“Our plan was focused on Main Street rather than Wall Street.”
Gronstal points out that Democrats worked with Gov. Terry Branstad in the 2012 legislative session to make the Department of Economic Development a public-private partnership, but demanded transparency. He encouraged Democratic senators to attend the governor's education summit and compromised with him on his proposed requirement that all third-graders must know how to read before advancing to the fourth grade.
To improve Iowa's economic standing, Gronstal wants to boost state support of the community college system, saying most jobs in the future will require post-high school education but not a four-year degree. Gronstal also advocates giving Iowa companies first crack at state contracts.
Ringgenberg wants a more attractive tax climate to boost economic development.
“If you don't have a good business climate, you are not creating the sort of economic activity that really fills up state coffers,” he said.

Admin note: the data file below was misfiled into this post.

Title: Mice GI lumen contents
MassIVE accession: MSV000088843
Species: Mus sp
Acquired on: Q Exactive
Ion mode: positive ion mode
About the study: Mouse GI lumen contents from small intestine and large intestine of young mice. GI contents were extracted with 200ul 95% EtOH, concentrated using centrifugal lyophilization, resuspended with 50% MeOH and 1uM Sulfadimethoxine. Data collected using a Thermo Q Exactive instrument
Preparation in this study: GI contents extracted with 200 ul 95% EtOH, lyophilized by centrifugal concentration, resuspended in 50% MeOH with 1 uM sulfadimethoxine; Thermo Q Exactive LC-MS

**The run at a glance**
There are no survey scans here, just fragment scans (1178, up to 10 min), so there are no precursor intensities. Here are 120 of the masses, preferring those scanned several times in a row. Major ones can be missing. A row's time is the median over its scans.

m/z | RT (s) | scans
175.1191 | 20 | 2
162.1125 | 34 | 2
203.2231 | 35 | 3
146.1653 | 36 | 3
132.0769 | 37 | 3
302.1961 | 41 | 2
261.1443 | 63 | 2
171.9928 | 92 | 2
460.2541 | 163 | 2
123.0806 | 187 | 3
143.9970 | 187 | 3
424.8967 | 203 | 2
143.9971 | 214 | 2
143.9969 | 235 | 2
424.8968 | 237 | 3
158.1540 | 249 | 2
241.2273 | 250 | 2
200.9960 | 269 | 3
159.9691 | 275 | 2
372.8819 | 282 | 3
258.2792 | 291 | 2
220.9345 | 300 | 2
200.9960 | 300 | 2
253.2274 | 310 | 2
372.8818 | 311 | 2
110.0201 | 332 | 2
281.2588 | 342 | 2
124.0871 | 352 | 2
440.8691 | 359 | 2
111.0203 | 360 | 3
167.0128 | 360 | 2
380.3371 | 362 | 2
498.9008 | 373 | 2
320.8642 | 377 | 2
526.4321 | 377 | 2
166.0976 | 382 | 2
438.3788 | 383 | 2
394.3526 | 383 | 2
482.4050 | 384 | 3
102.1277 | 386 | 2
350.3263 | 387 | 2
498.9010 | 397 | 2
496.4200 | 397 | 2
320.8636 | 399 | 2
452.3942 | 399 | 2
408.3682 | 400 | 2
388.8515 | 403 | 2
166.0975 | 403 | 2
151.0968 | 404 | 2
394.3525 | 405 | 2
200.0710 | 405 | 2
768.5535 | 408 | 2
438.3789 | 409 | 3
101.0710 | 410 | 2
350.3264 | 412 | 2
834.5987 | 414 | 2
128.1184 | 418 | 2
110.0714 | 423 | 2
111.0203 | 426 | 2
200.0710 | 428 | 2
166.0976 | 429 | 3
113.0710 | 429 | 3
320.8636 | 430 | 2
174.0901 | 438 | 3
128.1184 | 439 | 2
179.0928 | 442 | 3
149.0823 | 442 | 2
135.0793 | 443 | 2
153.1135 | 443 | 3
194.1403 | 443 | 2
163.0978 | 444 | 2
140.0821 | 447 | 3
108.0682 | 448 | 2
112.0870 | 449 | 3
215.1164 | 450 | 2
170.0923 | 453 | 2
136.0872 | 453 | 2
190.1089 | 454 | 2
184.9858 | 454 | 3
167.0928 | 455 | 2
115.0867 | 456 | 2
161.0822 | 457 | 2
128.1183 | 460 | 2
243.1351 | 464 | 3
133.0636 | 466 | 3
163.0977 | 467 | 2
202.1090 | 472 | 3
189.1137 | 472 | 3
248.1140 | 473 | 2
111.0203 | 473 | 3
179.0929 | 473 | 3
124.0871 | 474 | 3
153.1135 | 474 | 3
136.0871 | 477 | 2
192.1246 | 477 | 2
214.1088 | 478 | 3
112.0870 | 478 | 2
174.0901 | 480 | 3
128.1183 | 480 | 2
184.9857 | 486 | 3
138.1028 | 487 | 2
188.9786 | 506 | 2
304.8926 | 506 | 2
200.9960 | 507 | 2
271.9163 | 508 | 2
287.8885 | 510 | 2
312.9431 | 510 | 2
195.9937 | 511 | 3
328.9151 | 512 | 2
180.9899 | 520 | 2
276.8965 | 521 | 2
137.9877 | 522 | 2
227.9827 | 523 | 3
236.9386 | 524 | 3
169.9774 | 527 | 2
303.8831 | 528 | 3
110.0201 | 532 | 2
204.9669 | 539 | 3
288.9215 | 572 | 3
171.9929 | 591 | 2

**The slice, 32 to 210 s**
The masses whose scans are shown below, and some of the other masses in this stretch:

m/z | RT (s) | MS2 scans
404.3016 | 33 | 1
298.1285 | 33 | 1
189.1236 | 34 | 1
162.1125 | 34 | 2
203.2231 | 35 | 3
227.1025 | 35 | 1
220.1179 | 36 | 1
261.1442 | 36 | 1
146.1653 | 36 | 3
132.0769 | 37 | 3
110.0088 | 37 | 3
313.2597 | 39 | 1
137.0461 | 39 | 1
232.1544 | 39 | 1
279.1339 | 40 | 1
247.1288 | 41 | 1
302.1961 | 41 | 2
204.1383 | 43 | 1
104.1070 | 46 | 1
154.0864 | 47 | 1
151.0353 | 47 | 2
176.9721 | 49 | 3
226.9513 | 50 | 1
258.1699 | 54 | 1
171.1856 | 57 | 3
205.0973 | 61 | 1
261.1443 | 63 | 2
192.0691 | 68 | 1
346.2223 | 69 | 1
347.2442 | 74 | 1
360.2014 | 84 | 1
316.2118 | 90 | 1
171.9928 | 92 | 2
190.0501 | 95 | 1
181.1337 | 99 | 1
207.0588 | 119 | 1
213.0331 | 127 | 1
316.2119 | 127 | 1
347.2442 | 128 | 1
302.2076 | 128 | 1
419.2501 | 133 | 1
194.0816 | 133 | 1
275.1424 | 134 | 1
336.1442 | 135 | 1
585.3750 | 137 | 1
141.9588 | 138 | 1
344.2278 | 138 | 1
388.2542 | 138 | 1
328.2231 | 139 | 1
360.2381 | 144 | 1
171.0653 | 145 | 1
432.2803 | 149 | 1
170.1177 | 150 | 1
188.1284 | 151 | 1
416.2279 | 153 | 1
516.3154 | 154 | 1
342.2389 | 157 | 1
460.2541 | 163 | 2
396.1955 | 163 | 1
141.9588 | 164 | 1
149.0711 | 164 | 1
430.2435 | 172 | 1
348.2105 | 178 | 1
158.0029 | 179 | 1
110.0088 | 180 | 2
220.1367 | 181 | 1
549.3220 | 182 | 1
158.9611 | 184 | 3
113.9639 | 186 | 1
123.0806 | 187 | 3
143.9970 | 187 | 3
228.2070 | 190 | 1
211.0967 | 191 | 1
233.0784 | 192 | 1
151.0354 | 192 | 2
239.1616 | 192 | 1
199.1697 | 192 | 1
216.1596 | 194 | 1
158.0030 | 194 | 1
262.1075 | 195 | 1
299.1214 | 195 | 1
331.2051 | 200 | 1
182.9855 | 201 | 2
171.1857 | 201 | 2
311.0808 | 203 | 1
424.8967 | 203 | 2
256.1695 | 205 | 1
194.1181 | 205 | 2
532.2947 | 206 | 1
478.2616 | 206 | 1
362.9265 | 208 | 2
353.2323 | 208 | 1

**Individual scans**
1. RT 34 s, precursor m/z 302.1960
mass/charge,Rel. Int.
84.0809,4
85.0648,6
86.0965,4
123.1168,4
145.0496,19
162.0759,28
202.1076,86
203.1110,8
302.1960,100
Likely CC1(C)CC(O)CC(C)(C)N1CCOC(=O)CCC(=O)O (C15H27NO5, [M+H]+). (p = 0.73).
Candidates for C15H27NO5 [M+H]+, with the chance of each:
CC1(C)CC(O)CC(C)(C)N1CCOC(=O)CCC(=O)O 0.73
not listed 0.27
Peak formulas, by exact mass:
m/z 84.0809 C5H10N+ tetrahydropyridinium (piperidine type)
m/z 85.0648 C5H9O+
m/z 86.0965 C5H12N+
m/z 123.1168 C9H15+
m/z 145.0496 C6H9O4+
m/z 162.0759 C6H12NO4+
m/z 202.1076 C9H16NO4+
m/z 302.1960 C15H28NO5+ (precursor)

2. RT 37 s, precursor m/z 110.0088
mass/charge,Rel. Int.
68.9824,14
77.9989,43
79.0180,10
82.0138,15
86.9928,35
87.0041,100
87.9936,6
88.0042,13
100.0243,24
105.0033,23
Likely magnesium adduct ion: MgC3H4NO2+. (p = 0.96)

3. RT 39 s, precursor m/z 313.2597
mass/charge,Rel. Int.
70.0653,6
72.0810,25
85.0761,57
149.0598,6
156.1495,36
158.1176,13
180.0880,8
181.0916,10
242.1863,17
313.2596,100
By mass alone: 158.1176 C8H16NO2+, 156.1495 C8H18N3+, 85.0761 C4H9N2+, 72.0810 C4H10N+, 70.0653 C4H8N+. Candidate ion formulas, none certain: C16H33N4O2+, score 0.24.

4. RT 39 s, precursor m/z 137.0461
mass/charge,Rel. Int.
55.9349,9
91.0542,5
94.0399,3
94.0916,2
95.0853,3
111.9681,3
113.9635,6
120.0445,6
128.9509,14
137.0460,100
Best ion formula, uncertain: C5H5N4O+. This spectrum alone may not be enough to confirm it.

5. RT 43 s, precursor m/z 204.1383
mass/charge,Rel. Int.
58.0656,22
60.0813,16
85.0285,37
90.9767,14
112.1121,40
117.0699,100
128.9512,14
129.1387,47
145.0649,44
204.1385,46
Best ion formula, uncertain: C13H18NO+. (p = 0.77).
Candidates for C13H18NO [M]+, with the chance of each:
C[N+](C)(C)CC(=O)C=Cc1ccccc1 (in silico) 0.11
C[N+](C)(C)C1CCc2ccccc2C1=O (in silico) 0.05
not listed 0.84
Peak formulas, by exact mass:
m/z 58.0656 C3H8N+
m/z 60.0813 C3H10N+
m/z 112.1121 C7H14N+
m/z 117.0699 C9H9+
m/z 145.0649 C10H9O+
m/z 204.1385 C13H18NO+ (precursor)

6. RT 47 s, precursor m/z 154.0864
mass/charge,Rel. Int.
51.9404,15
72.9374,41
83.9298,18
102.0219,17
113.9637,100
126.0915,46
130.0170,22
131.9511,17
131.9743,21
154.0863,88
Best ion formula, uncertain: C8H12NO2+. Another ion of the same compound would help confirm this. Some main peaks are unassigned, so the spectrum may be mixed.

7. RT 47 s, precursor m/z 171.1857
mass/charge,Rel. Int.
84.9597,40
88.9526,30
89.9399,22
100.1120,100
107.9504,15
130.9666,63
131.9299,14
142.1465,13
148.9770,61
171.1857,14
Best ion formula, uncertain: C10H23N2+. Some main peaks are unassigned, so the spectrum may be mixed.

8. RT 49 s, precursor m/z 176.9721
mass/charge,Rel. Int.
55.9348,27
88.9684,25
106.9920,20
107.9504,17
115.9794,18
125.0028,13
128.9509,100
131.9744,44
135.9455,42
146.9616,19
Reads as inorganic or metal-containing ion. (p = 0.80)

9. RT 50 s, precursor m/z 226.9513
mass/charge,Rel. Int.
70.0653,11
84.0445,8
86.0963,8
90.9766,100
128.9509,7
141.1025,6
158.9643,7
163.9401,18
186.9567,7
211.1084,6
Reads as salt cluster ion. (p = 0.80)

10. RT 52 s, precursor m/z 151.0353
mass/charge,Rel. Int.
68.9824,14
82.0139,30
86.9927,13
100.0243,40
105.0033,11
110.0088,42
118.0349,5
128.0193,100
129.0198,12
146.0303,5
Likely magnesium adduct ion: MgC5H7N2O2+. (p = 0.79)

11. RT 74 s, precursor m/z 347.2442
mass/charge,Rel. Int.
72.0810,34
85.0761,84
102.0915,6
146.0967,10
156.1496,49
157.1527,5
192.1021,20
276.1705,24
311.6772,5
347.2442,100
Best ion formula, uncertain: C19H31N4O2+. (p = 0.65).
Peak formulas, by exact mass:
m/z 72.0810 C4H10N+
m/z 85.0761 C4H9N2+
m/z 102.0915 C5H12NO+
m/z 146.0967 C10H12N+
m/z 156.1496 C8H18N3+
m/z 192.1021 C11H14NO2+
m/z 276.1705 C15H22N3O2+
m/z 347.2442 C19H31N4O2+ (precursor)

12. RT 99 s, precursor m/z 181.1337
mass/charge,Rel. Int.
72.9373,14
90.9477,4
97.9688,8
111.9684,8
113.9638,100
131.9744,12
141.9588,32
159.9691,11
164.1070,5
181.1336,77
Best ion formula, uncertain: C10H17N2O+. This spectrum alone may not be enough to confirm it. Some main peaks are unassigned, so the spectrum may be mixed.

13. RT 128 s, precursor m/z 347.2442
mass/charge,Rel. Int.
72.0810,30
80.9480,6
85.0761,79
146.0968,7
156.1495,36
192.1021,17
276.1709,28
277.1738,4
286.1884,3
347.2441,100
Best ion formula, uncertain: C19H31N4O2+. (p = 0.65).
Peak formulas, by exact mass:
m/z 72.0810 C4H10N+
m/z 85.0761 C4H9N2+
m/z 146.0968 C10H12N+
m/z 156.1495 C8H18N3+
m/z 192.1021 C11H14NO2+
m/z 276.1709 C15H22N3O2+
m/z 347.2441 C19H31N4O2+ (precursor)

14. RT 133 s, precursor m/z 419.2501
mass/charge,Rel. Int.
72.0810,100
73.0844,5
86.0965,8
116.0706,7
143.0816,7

Gronstal has a healthy fund-raising lead, according to 2012 campaign finance reports. Through July, he raised $498,425, compared with Ringgenberg's $24,326 for the same period.
Democrats slightly outnumber Republicans in the district, 12,982 to 11,217, but independents represent the biggest bloc: 13,532.
Goldford, the Drake political scientist, said Gronstal's financial position is enviable, but the race's outcome depends on turnout. The same-sex marriage issue gives Ringgenberg a ready-made organizational structure in conservative evangelical churches.
“When your friend, your neighbor says to you face to face ‘Can we count on you?' that's different,” he said. “When it comes down to it, it's who's going to vote, not how much money you have in the bank.”
Contact the writer: 402-444-1310, firstname.lastname@example.org
Home: Council Bluffs
Occupation: State senator
Offices held: First elected to Iowa House in 1982; elected to Senate in 1984 and has served there since.
Education: Bachelor of science at Antioch College, Yellow Springs, Ohio
Family: Wife, Connie; two adult daughters
Home: Council Bluffs
Occupation: Retired Air Force officer (JAG Corps)
Offices held: None
Education: Bachelor of arts and law degree from Drake University
Family: Wife, Jackie; two adult sons
Faith: Evangelical Christian